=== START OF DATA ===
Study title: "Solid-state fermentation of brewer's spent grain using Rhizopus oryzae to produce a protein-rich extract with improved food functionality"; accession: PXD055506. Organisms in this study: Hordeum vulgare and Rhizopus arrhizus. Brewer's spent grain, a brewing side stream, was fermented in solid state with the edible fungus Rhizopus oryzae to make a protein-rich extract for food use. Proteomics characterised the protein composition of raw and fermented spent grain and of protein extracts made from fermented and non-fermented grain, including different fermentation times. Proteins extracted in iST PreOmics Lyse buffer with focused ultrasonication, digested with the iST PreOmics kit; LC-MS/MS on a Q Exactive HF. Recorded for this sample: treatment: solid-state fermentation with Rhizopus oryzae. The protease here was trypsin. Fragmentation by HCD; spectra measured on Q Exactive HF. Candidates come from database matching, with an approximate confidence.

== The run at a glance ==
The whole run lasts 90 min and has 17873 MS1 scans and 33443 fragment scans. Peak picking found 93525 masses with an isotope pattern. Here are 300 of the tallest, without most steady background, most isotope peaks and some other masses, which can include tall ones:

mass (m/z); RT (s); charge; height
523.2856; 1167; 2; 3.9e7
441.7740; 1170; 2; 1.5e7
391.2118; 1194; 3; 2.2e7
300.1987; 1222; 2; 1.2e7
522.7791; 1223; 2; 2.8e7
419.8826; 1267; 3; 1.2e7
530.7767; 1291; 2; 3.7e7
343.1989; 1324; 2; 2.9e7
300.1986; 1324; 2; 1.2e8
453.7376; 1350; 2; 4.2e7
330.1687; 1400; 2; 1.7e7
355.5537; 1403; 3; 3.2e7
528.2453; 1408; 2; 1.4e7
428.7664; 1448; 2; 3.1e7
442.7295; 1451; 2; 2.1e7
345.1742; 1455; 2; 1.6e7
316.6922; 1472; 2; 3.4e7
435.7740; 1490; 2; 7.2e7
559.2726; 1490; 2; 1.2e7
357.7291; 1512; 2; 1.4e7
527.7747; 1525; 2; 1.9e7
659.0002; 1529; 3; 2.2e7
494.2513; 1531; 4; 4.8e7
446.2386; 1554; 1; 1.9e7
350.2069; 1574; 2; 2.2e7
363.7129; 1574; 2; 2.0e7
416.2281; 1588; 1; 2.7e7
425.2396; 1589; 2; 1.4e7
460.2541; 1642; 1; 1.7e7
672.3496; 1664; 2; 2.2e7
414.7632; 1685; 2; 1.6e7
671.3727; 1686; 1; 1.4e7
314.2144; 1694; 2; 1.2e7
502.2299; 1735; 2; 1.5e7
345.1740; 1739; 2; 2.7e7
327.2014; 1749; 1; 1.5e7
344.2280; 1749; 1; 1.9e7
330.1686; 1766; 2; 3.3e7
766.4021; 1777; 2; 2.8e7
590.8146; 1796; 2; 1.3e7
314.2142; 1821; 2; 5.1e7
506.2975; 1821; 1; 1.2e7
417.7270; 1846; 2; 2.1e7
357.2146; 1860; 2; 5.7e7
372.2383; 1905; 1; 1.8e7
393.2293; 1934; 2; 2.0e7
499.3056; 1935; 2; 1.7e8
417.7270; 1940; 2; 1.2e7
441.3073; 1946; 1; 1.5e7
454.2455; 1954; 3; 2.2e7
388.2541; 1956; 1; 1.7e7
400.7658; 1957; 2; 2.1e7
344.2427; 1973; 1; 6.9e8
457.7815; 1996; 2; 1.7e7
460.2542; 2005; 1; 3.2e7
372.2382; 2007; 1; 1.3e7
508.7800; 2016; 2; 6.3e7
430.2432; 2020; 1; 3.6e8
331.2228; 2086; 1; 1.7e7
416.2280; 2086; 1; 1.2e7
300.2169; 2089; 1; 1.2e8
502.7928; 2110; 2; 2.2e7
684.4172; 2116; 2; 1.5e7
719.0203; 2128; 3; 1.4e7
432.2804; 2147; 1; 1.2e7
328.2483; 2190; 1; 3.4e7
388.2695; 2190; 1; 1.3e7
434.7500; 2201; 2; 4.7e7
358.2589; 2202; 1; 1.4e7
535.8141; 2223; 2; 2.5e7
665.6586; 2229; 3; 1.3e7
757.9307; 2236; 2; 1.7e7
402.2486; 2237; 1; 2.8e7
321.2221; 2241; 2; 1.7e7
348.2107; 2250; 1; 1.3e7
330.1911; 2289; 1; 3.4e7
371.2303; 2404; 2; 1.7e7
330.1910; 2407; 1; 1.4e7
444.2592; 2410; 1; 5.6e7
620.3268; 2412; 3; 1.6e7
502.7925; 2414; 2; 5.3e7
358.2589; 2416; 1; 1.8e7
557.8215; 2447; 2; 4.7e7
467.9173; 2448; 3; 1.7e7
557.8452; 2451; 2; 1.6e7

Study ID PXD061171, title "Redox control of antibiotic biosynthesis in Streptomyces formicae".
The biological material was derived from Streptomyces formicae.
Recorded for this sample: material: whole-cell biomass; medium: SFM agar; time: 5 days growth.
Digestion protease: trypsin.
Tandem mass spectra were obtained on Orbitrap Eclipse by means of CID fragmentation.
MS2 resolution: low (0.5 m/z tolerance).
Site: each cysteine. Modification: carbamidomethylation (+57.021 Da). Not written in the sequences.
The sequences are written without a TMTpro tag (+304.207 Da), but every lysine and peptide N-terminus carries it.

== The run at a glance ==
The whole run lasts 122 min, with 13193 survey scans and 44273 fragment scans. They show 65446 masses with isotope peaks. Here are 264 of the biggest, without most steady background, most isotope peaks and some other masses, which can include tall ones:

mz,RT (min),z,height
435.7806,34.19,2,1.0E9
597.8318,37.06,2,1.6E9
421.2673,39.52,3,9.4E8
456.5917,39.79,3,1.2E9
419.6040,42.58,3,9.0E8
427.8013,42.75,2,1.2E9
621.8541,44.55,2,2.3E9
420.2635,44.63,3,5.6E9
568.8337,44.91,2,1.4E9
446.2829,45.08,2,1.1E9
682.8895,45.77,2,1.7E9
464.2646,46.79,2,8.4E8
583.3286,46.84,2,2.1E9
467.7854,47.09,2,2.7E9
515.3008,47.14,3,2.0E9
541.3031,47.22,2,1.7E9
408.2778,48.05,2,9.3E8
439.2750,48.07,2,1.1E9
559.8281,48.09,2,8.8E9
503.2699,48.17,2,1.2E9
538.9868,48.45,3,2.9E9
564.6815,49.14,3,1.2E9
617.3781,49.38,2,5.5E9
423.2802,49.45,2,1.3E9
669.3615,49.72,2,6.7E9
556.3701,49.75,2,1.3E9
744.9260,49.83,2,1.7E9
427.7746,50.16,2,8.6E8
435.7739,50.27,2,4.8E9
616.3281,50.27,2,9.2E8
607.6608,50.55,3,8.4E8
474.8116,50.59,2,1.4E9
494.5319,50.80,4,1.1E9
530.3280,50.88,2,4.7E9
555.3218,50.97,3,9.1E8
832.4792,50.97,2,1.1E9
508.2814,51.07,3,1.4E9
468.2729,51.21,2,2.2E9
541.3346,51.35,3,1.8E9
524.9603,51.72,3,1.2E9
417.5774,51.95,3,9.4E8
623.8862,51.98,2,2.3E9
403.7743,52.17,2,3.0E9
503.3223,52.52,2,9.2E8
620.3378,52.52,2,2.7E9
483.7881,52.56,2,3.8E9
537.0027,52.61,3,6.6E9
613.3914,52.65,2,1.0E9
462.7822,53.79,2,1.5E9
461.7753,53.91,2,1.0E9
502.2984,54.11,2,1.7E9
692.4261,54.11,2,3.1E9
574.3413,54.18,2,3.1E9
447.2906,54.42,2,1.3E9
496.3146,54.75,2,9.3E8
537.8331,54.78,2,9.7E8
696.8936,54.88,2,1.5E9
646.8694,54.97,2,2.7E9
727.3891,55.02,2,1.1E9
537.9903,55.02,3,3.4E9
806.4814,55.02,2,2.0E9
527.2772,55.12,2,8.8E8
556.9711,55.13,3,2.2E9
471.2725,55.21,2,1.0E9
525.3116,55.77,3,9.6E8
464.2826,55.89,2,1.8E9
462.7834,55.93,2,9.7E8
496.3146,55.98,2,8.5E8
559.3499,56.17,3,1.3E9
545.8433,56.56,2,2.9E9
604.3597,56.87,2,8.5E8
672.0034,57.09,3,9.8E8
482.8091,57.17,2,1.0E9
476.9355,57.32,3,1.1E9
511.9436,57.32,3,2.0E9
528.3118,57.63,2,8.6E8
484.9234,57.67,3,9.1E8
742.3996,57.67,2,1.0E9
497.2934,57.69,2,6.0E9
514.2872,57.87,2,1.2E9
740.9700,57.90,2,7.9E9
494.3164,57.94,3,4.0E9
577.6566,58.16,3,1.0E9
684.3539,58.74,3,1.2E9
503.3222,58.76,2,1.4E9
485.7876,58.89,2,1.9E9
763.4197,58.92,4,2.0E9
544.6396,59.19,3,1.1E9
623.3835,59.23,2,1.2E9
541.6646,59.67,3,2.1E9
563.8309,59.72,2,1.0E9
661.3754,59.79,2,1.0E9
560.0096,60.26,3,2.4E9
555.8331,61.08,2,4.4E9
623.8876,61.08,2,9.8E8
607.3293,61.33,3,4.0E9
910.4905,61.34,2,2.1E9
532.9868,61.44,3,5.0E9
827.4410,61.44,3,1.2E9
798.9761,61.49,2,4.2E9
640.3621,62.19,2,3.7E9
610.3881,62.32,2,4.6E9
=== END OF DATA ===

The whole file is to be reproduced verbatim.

Study title: "Solid-state fermentation of brewer's spent grain using Rhizopus oryzae to produce a protein-rich extract with improved food functionality"; accession: PXD055506. Organisms in this study: Hordeum vulgare and Rhizopus arrhizus. Brewer's spent grain, a brewing side stream, was fermented in solid state with the edible fungus Rhizopus oryzae to make a protein-rich extract for food use. Proteomics characterised the protein composition of raw and fermented spent grain and of protein extracts made from fermented and non-fermented grain, including different fermentation times. Proteins extracted in iST PreOmics Lyse buffer with focused ultrasonication, digested with the iST PreOmics kit; LC-MS/MS on a Q Exactive HF. Recorded for this sample: treatment: solid-state fermentation with Rhizopus oryzae. The protease here was trypsin. Fragmentation by HCD; spectra measured on Q Exactive HF. Candidates come from database matching, with an approximate confidence.

== The run at a glance ==
The whole run lasts 90 min and has 17873 MS1 scans and 33443 fragment scans. Peak picking found 93525 masses with an isotope pattern. Here are 300 of the tallest, without most steady background, most isotope peaks and some other masses, which can include tall ones:

mass (m/z); RT (s); charge; height
523.2856; 1167; 2; 3.9e7
441.7740; 1170; 2; 1.5e7
391.2118; 1194; 3; 2.2e7
300.1987; 1222; 2; 1.2e7
522.7791; 1223; 2; 2.8e7
419.8826; 1267; 3; 1.2e7
530.7767; 1291; 2; 3.7e7
343.1989; 1324; 2; 2.9e7
300.1986; 1324; 2; 1.2e8
453.7376; 1350; 2; 4.2e7
330.1687; 1400; 2; 1.7e7
355.5537; 1403; 3; 3.2e7
528.2453; 1408; 2; 1.4e7
428.7664; 1448; 2; 3.1e7
442.7295; 1451; 2; 2.1e7
345.1742; 1455; 2; 1.6e7
316.6922; 1472; 2; 3.4e7
435.7740; 1490; 2; 7.2e7
559.2726; 1490; 2; 1.2e7
357.7291; 1512; 2; 1.4e7
527.7747; 1525; 2; 1.9e7
659.0002; 1529; 3; 2.2e7
494.2513; 1531; 4; 4.8e7
446.2386; 1554; 1; 1.9e7
350.2069; 1574; 2; 2.2e7
363.7129; 1574; 2; 2.0e7
416.2281; 1588; 1; 2.7e7
425.2396; 1589; 2; 1.4e7
460.2541; 1642; 1; 1.7e7
672.3496; 1664; 2; 2.2e7
414.7632; 1685; 2; 1.6e7
671.3727; 1686; 1; 1.4e7
314.2144; 1694; 2; 1.2e7
502.2299; 1735; 2; 1.5e7
345.1740; 1739; 2; 2.7e7
327.2014; 1749; 1; 1.5e7
344.2280; 1749; 1; 1.9e7
330.1686; 1766; 2; 3.3e7
766.4021; 1777; 2; 2.8e7
590.8146; 1796; 2; 1.3e7
314.2142; 1821; 2; 5.1e7
506.2975; 1821; 1; 1.2e7
417.7270; 1846; 2; 2.1e7
357.2146; 1860; 2; 5.7e7
372.2383; 1905; 1; 1.8e7
393.2293; 1934; 2; 2.0e7
499.3056; 1935; 2; 1.7e8
417.7270; 1940; 2; 1.2e7
441.3073; 1946; 1; 1.5e7
454.2455; 1954; 3; 2.2e7
388.2541; 1956; 1; 1.7e7
400.7658; 1957; 2; 2.1e7
344.2427; 1973; 1; 6.9e8
457.7815; 1996; 2; 1.7e7
460.2542; 2005; 1; 3.2e7
372.2382; 2007; 1; 1.3e7
508.7800; 2016; 2; 6.3e7
430.2432; 2020; 1; 3.6e8
331.2228; 2086; 1; 1.7e7
416.2280; 2086; 1; 1.2e7
300.2169; 2089; 1; 1.2e8
502.7928; 2110; 2; 2.2e7
684.4172; 2116; 2; 1.5e7
719.0203; 2128; 3; 1.4e7
432.2804; 2147; 1; 1.2e7
328.2483; 2190; 1; 3.4e7
388.2695; 2190; 1; 1.3e7
434.7500; 2201; 2; 4.7e7
358.2589; 2202; 1; 1.4e7
535.8141; 2223; 2; 2.5e7
665.6586; 2229; 3; 1.3e7
757.9307; 2236; 2; 1.7e7
402.2486; 2237; 1; 2.8e7
321.2221; 2241; 2; 1.7e7
348.2107; 2250; 1; 1.3e7
330.1911; 2289; 1; 3.4e7
371.2303; 2404; 2; 1.7e7
330.1910; 2407; 1; 1.4e7
444.2592; 2410; 1; 5.6e7
620.3268; 2412; 3; 1.6e7
502.7925; 2414; 2; 5.3e7
358.2589; 2416; 1; 1.8e7
557.8215; 2447; 2; 4.7e7
467.9173; 2448; 3; 1.7e7
557.8452; 2451; 2; 1.6e7

Study ID PXD061171, title "Redox control of antibiotic biosynthesis in Streptomyces formicae".
The biological material was derived from Streptomyces formicae.
Recorded for this sample: material: whole-cell biomass; medium: SFM agar; time: 5 days growth.
Digestion protease: trypsin.
Tandem mass spectra were obtained on Orbitrap Eclipse by means of CID fragmentation.
MS2 resolution: low (0.5 m/z tolerance).
Site: each cysteine. Modification: carbamidomethylation (+57.021 Da). Not written in the sequences.
The sequences are written without a TMTpro tag (+304.207 Da), but every lysine and peptide N-terminus carries it.

== The run at a glance ==
The whole run lasts 122 min, with 13193 survey scans and 44273 fragment scans. They show 65446 masses with isotope peaks. Here are 264 of the biggest, without most steady background, most isotope peaks and some other masses, which can include tall ones:

mz,RT (min),z,height
435.7806,34.19,2,1.0E9
597.8318,37.06,2,1.6E9
421.2673,39.52,3,9.4E8
456.5917,39.79,3,1.2E9
419.6040,42.58,3,9.0E8
427.8013,42.75,2,1.2E9
621.8541,44.55,2,2.3E9
420.2635,44.63,3,5.6E9
568.8337,44.91,2,1.4E9
446.2829,45.08,2,1.1E9
682.8895,45.77,2,1.7E9
464.2646,46.79,2,8.4E8
583.3286,46.84,2,2.1E9
467.7854,47.09,2,2.7E9
515.3008,47.14,3,2.0E9
541.3031,47.22,2,1.7E9
408.2778,48.05,2,9.3E8
439.2750,48.07,2,1.1E9
559.8281,48.09,2,8.8E9
503.2699,48.17,2,1.2E9
538.9868,48.45,3,2.9E9
564.6815,49.14,3,1.2E9
617.3781,49.38,2,5.5E9
423.2802,49.45,2,1.3E9
669.3615,49.72,2,6.7E9
556.3701,49.75,2,1.3E9
744.9260,49.83,2,1.7E9
427.7746,50.16,2,8.6E8
435.7739,50.27,2,4.8E9
616.3281,50.27,2,9.2E8
607.6608,50.55,3,8.4E8
474.8116,50.59,2,1.4E9
494.5319,50.80,4,1.1E9
530.3280,50.88,2,4.7E9
555.3218,50.97,3,9.1E8
832.4792,50.97,2,1.1E9
508.2814,51.07,3,1.4E9
468.2729,51.21,2,2.2E9
541.3346,51.35,3,1.8E9
524.9603,51.72,3,1.2E9
417.5774,51.95,3,9.4E8
623.8862,51.98,2,2.3E9
403.7743,52.17,2,3.0E9
503.3223,52.52,2,9.2E8
620.3378,52.52,2,2.7E9
483.7881,52.56,2,3.8E9
537.0027,52.61,3,6.6E9
613.3914,52.65,2,1.0E9
462.7822,53.79,2,1.5E9
461.7753,53.91,2,1.0E9
502.2984,54.11,2,1.7E9
692.4261,54.11,2,3.1E9
574.3413,54.18,2,3.1E9
447.2906,54.42,2,1.3E9
496.3146,54.75,2,9.3E8
537.8331,54.78,2,9.7E8
696.8936,54.88,2,1.5E9
646.8694,54.97,2,2.7E9
727.3891,55.02,2,1.1E9
537.9903,55.02,3,3.4E9
806.4814,55.02,2,2.0E9
527.2772,55.12,2,8.8E8
556.9711,55.13,3,2.2E9
471.2725,55.21,2,1.0E9
525.3116,55.77,3,9.6E8
464.2826,55.89,2,1.8E9
462.7834,55.93,2,9.7E8
496.3146,55.98,2,8.5E8
559.3499,56.17,3,1.3E9
545.8433,56.56,2,2.9E9
604.3597,56.87,2,8.5E8
672.0034,57.09,3,9.8E8
482.8091,57.17,2,1.0E9
476.9355,57.32,3,1.1E9
511.9436,57.32,3,2.0E9
528.3118,57.63,2,8.6E8
484.9234,57.67,3,9.1E8
742.3996,57.67,2,1.0E9
497.2934,57.69,2,6.0E9
514.2872,57.87,2,1.2E9
740.9700,57.90,2,7.9E9
494.3164,57.94,3,4.0E9
577.6566,58.16,3,1.0E9
684.3539,58.74,3,1.2E9
503.3222,58.76,2,1.4E9
485.7876,58.89,2,1.9E9
763.4197,58.92,4,2.0E9
544.6396,59.19,3,1.1E9
623.3835,59.23,2,1.2E9
541.6646,59.67,3,2.1E9
563.8309,59.72,2,1.0E9
661.3754,59.79,2,1.0E9
560.0096,60.26,3,2.4E9
555.8331,61.08,2,4.4E9
623.8876,61.08,2,9.8E8
607.3293,61.33,3,4.0E9
910.4905,61.34,2,2.1E9
532.9868,61.44,3,5.0E9
827.4410,61.44,3,1.2E9
798.9761,61.49,2,4.2E9
640.3621,62.19,2,3.7E9
610.3881,62.32,2,4.6E9